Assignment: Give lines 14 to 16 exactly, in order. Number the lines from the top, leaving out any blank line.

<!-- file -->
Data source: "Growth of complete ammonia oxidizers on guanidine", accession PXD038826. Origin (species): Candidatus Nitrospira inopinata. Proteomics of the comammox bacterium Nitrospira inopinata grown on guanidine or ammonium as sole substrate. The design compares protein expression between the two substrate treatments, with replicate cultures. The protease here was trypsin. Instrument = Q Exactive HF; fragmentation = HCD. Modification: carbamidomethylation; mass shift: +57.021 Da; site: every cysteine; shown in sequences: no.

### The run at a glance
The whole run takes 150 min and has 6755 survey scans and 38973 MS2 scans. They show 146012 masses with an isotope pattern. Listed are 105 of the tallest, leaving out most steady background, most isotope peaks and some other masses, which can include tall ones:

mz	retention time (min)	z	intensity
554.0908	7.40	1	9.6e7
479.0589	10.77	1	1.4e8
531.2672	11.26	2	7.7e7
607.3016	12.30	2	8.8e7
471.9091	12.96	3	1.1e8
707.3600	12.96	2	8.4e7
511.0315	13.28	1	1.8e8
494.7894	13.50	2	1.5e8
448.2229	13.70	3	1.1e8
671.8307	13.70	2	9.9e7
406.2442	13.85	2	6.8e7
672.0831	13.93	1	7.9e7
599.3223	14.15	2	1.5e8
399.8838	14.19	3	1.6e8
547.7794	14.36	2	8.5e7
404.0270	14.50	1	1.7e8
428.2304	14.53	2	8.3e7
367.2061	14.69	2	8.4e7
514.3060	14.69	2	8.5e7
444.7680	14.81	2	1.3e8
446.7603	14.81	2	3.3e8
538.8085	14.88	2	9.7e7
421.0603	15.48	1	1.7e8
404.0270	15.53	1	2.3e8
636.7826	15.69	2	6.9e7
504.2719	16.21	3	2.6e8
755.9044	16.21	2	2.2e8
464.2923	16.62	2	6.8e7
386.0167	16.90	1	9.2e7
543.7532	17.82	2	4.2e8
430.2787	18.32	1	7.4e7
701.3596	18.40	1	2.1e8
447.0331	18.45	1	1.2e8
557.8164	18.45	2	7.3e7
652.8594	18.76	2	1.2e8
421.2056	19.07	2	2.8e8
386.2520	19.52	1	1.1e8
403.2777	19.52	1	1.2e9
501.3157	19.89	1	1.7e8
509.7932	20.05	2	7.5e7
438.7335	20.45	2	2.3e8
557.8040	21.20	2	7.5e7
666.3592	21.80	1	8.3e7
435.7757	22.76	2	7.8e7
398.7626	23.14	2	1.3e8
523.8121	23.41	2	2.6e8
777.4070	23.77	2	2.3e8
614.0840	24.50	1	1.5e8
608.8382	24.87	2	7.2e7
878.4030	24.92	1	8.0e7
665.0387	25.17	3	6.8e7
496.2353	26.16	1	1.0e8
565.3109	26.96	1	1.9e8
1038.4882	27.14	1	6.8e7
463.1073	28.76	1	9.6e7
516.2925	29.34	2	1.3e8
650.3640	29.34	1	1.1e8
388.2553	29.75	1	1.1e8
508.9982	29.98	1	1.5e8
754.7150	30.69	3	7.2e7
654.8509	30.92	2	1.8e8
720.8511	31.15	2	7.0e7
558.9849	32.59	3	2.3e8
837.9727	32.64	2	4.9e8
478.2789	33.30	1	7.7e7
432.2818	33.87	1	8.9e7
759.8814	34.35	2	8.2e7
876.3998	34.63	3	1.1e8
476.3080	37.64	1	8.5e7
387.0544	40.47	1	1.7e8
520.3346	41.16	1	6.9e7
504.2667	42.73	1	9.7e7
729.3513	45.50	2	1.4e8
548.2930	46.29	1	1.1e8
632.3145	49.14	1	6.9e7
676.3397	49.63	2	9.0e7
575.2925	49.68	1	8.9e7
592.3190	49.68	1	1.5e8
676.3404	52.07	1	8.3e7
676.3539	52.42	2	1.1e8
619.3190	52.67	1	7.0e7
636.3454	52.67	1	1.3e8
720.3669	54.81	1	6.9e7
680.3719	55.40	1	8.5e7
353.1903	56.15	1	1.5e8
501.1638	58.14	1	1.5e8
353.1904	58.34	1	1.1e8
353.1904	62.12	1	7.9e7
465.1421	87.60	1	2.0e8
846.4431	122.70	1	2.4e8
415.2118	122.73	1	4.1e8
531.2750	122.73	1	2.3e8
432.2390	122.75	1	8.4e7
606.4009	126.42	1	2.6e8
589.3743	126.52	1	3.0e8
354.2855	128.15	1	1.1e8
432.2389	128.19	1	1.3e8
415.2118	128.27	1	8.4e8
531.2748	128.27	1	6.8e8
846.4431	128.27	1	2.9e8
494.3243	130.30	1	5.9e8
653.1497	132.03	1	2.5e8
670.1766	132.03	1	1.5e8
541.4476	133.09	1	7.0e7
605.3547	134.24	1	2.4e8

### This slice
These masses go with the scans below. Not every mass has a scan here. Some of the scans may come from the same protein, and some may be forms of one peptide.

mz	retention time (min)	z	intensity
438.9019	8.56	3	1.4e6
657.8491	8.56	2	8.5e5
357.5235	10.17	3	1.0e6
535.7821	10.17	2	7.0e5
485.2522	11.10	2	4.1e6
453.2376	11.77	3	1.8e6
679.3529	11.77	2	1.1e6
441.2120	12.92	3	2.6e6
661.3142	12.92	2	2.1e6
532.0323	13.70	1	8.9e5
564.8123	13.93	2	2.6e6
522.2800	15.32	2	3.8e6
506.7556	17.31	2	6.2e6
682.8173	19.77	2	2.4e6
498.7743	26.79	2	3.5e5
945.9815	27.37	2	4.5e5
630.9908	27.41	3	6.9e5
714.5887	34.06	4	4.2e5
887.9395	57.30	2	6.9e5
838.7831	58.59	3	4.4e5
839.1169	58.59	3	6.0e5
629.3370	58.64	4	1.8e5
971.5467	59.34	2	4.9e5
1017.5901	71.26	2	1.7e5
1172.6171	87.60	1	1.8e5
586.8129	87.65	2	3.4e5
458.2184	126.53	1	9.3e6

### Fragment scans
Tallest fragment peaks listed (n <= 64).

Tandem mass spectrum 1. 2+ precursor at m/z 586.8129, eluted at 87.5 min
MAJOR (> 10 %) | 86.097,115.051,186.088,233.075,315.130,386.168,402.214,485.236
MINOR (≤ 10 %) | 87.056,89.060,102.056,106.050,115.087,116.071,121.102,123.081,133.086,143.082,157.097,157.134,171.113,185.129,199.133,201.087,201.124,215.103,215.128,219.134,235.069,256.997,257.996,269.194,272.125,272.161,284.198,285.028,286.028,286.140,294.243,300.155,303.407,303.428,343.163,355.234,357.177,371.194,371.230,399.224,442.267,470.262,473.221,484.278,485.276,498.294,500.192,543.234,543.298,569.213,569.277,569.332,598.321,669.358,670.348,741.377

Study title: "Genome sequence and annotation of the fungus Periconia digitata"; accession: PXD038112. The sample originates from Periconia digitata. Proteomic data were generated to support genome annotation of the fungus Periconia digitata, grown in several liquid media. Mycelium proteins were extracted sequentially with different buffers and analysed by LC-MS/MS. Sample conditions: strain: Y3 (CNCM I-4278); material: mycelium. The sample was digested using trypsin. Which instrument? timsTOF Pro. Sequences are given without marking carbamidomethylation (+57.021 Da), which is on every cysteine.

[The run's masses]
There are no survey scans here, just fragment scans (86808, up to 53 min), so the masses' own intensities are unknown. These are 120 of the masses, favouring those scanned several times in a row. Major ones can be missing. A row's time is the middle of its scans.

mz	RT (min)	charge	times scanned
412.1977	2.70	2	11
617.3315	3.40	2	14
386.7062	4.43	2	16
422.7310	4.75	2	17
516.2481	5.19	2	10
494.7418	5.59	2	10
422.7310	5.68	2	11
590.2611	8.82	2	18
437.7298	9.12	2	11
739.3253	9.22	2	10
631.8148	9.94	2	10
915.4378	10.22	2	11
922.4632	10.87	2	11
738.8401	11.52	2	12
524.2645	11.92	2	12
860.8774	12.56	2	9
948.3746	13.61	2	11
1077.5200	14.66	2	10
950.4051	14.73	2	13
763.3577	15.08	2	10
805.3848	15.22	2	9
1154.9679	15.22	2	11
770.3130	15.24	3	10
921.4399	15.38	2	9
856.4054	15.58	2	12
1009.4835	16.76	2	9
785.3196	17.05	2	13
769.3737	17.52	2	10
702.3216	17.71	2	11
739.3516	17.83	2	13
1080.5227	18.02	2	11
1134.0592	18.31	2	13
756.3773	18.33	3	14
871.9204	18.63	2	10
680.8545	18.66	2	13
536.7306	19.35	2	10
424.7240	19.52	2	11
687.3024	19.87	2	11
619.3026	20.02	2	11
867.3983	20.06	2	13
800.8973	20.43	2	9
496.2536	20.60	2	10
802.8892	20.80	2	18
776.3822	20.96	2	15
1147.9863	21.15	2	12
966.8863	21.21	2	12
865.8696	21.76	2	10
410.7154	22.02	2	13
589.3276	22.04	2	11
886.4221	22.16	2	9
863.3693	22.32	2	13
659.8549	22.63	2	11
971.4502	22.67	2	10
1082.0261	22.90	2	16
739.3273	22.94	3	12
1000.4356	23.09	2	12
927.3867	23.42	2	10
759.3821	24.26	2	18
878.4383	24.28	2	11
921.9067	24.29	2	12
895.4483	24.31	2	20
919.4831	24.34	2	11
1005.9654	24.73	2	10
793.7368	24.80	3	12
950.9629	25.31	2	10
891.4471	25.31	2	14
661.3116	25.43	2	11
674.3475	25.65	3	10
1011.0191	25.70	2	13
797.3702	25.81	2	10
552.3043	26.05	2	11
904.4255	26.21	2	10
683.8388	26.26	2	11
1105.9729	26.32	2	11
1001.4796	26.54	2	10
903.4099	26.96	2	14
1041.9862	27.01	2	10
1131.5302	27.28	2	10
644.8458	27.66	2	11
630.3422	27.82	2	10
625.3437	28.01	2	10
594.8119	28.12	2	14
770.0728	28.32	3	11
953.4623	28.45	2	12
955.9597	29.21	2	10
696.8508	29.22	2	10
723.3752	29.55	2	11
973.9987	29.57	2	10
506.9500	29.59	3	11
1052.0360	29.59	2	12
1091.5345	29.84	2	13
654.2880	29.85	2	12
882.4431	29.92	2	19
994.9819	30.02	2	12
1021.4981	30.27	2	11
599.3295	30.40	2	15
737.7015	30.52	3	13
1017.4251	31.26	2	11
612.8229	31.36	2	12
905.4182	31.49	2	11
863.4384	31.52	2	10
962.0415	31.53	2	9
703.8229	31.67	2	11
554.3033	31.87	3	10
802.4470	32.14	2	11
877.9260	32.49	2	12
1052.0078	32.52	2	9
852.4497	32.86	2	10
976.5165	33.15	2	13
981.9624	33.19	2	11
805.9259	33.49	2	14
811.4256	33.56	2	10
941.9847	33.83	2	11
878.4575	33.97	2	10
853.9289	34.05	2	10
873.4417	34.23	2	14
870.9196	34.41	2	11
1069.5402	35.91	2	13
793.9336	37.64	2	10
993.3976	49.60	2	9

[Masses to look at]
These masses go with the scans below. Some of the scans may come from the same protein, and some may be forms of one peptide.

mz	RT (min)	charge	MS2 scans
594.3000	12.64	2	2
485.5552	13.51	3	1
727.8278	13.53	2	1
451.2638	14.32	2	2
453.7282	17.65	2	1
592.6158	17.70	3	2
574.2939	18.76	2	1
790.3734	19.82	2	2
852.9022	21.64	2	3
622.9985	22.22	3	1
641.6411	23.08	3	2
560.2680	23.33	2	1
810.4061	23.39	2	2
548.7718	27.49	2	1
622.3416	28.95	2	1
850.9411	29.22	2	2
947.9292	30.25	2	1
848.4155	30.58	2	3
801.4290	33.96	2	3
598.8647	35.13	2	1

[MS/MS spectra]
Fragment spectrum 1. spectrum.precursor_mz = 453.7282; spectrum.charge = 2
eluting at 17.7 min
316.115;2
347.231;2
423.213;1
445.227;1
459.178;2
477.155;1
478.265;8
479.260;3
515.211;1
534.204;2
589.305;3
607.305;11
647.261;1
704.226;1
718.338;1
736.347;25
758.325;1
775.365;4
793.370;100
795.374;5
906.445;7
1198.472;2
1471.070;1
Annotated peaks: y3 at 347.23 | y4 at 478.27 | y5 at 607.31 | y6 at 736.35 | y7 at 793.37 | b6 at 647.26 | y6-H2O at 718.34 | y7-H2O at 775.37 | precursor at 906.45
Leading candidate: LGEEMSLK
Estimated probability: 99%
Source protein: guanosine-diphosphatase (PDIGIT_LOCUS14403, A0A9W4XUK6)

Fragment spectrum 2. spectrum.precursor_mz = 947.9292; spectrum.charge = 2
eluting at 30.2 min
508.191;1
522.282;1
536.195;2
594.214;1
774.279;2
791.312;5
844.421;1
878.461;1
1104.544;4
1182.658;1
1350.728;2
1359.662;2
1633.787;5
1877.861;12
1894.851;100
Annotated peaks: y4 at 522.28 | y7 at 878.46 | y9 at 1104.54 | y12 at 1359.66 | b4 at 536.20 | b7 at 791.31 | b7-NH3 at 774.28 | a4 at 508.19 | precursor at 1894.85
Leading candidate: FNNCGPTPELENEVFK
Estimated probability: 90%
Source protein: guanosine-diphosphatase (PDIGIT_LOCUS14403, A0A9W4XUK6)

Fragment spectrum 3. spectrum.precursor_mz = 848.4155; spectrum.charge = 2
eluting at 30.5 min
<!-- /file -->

671.8307	13.70	2	9.9e7
406.2442	13.85	2	6.8e7
672.0831	13.93	1	7.9e7